Keep your dog on a lead for as much of the day as possible. Yes, you prefer your dog to have free movement but the unusual day could prompt unusual behaviour. It’s better to be safe than sorry as doors and gates will invariably be left open, there’ll be loud noises and a lot to take in at ground level.
Let Your Dog See Your Crew
Let your dog see the people helping you for the day and view a little of the action. While he/she won’t comprehend what’s happening, the fact that you are clearly not disturbed by it will help reassure them that it’s nothing to worry about.
Plan Feeding Times To Fit The Day
Try to avoid feeding your dog just before setting off. Give them time to digest their food as the car journey can be unsettling for them.
Leave Your Dog’s Items Until Last
Keep those familiar items where your dog can find them. Pack them last and place them in the car with you for the trip to the new house. They should then be the first things going in with you, to create a safe, familiar smelling area in the new house.
Secure Travel Cages
A travel cage is a good idea for longer journeys. If this is a new thing, give your dog time to get used to it in the days leading up to your move. Your dog should always be securely fastened, equally travel cages should be strapped in place so it can’t move. Place toys and water inside the cage along with a pad or blanket. Dogs should not travel unsecured in moving vehicles.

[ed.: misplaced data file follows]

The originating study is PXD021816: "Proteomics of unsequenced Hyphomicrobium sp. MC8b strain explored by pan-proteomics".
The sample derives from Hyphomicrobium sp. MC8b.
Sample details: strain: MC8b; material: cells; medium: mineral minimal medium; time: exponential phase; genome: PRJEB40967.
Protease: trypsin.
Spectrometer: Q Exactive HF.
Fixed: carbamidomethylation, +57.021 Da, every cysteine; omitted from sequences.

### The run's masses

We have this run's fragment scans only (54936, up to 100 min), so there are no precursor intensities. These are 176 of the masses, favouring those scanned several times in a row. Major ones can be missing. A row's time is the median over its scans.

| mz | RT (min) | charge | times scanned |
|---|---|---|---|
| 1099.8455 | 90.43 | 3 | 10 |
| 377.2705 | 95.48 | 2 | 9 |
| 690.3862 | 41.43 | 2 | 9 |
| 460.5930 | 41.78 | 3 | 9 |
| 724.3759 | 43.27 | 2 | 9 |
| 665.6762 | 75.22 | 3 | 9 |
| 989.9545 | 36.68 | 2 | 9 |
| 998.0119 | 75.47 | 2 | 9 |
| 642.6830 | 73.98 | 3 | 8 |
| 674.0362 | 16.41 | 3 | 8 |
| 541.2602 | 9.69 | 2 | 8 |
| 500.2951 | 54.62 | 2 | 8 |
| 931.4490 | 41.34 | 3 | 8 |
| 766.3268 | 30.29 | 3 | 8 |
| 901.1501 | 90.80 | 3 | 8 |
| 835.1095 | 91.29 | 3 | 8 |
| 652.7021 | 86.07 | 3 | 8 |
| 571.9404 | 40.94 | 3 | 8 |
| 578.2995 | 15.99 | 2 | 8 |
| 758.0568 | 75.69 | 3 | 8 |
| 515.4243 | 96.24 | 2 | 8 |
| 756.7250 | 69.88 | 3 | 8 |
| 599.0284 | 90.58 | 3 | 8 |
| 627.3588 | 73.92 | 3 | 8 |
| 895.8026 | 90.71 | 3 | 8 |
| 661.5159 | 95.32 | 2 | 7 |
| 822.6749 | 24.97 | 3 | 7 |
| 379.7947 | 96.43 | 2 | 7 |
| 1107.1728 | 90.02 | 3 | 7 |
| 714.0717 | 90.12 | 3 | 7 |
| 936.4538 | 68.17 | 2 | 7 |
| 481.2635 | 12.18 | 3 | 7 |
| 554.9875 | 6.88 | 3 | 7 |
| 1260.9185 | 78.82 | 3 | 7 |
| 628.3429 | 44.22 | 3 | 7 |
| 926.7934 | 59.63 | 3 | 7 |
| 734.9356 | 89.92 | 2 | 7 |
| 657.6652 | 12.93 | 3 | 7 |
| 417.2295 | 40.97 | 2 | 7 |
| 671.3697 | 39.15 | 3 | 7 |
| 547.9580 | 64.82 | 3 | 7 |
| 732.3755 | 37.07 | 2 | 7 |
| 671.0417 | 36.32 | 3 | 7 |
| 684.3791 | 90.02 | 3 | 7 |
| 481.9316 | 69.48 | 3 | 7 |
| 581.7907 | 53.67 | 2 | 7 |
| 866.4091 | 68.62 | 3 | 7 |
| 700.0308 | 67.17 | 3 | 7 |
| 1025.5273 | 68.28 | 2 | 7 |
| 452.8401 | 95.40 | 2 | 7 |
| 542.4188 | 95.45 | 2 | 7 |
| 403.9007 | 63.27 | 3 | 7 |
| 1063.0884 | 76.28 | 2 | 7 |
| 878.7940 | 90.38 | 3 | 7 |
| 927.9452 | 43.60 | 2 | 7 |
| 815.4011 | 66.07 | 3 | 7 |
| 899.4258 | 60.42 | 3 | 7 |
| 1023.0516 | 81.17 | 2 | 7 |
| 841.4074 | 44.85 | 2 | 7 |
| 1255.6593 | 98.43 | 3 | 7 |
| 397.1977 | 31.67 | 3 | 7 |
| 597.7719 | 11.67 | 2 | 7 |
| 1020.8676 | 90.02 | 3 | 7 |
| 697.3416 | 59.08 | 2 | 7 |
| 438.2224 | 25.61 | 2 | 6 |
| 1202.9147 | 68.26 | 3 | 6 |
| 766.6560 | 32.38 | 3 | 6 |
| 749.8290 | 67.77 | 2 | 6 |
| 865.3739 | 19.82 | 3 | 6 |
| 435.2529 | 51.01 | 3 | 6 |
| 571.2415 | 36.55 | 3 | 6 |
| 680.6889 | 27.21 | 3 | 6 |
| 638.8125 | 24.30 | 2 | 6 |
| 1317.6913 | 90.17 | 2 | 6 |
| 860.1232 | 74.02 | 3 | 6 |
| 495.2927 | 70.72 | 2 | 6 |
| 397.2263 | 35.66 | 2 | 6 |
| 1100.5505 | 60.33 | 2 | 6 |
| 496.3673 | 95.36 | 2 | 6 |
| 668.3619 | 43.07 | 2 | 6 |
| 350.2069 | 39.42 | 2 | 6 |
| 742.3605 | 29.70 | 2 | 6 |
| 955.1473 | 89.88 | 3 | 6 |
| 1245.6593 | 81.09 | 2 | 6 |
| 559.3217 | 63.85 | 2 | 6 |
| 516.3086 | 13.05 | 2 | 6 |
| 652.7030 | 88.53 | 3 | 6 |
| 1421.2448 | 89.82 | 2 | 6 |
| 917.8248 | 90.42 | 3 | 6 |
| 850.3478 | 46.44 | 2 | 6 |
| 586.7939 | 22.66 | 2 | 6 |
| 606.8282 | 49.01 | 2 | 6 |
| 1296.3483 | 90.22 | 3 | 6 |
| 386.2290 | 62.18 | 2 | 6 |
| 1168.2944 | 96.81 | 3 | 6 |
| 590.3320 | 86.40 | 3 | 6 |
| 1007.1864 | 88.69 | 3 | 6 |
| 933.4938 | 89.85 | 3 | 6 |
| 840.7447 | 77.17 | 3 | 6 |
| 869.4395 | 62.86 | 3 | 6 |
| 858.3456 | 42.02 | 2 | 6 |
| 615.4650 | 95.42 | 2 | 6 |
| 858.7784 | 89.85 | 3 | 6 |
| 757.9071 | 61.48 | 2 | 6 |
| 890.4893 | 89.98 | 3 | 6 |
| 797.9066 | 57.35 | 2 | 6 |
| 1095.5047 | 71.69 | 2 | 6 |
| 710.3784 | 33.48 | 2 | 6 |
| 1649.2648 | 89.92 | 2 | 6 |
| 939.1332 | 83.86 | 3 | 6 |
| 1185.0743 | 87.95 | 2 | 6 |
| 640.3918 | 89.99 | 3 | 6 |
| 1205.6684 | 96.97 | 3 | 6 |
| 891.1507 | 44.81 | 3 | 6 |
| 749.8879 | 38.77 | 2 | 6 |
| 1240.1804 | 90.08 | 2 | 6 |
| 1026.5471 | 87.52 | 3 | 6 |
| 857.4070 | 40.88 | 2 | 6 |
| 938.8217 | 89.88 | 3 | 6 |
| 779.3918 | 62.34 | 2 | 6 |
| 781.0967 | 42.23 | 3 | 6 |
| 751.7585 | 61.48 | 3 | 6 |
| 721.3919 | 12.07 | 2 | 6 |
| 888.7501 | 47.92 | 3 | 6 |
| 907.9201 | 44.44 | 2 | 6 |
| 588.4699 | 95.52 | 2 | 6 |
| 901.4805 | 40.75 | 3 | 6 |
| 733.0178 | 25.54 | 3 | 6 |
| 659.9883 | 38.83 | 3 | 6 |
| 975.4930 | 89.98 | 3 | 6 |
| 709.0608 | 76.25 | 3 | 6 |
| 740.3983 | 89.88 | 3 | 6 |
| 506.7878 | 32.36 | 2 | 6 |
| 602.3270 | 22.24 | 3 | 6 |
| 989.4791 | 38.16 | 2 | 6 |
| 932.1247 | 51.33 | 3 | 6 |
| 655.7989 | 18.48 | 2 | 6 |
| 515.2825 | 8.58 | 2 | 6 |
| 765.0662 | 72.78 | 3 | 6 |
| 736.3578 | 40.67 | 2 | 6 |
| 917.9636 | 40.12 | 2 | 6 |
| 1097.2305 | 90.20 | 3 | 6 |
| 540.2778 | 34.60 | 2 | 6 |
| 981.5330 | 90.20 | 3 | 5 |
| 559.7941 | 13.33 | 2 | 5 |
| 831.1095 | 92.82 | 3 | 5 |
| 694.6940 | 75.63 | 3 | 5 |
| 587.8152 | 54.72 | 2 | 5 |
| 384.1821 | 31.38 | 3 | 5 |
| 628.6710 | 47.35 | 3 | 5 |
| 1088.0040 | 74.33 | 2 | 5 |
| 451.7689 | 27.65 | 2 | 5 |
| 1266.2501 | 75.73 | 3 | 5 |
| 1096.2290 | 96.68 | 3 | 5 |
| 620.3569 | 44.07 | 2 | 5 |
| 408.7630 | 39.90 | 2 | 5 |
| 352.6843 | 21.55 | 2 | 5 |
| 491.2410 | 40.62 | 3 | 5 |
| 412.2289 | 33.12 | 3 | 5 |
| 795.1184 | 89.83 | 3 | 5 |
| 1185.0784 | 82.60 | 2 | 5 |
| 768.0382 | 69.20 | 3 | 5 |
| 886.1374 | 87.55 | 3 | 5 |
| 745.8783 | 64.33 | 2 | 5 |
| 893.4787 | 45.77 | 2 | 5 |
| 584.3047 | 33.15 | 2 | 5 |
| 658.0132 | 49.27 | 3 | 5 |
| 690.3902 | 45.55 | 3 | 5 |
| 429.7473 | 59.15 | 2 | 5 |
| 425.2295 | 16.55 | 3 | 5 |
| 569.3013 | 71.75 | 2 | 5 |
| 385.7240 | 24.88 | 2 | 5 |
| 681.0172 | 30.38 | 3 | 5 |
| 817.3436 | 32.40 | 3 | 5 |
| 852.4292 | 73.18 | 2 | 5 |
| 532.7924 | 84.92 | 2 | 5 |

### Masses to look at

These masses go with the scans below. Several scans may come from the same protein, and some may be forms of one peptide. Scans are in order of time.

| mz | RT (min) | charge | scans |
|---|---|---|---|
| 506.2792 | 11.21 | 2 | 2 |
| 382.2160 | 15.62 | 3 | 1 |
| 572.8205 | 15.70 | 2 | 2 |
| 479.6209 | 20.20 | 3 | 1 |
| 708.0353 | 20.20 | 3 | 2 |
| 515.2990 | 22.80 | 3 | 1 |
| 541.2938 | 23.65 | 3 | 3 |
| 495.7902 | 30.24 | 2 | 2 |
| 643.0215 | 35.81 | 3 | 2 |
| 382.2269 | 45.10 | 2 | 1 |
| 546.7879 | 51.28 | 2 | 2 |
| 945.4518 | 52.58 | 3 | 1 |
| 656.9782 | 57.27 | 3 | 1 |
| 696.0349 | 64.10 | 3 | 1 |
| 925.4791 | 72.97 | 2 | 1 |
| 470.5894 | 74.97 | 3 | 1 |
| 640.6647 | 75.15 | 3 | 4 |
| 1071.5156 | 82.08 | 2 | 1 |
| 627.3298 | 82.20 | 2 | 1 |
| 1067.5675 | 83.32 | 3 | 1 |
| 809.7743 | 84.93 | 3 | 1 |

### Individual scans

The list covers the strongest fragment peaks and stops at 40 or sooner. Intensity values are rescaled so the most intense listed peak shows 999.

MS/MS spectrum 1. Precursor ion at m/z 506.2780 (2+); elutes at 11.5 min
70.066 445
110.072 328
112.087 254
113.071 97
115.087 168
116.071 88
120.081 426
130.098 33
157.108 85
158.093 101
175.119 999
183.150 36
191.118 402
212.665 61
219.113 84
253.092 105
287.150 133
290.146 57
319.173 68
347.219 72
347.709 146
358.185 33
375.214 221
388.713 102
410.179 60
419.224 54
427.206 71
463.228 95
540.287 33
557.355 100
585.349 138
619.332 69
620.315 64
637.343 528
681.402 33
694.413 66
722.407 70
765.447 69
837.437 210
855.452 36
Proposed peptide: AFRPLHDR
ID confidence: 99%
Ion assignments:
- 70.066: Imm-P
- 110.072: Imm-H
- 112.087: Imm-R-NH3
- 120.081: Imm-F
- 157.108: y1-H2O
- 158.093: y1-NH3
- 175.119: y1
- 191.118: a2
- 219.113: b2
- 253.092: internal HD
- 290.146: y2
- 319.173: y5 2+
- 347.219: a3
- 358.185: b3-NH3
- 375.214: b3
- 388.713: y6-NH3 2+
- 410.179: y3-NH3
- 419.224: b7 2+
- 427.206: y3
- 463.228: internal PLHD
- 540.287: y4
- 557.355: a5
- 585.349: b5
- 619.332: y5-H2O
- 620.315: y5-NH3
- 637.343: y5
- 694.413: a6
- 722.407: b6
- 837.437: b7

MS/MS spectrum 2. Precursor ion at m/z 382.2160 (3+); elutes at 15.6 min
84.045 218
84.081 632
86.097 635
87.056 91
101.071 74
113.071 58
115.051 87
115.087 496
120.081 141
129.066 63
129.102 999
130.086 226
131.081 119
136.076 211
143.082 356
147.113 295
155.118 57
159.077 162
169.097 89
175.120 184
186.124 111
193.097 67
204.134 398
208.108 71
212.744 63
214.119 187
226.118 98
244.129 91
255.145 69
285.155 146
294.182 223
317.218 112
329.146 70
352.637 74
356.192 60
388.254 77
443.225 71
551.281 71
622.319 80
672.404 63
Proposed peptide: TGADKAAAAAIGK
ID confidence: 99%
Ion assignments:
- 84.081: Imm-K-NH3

Make sure your dog travels with familiar items carrying familiar smells (and no, pointing to your youngest child in reference to ‘smells’ isn’t fair!).
Plan Journey Breaks
If it’s likely to be a long journey, check your route and plan safe rest points where your dog can get out and stretch their legs away from busy traffic. Motorway service stations are certainly not ideal, there are sure to be some more scenic points and safe walking areas that will give you all a break.
At The New House
New Safe Room
Much like the preparations at the old house, create a safe room in your new house while the chaos continues. Place the familiar bedding, water bowl and chew toys and check in regularly to make sure your dog isn’t getting separation anxiety.
Let Your Dog Have A Walk
If someone is available, ask them to take your dog for a walk give them a break away from the moving madness. This is new and unfamiliar ground so keep them on the lead for their first walk. Burning off that energy will also help make them calmer once they return to the new house, where hopefully things will also be starting to calm down.
Check Your Boundaries
Are there any potential escape routes from your new garden? Do a quick tour to check out any weak spots or holes in fences and boundaries and get these sealed as soon as possible.
After Your Move
Day 2 – Getting Back To Normal
Dogs like routine. As much as possible on the first full day in your new home, try and get your dog’s routine back to normal. Walking and feeding times are particularly important for re-establishing routine.
Marking Their Territory
It’s possible your dog might want to mark their territory in their new home. This isn’t unusual behaviour and if it should happen, rather than punishing your dog (it is still acclimatising to the change), reward them when they do their business in the right place instead.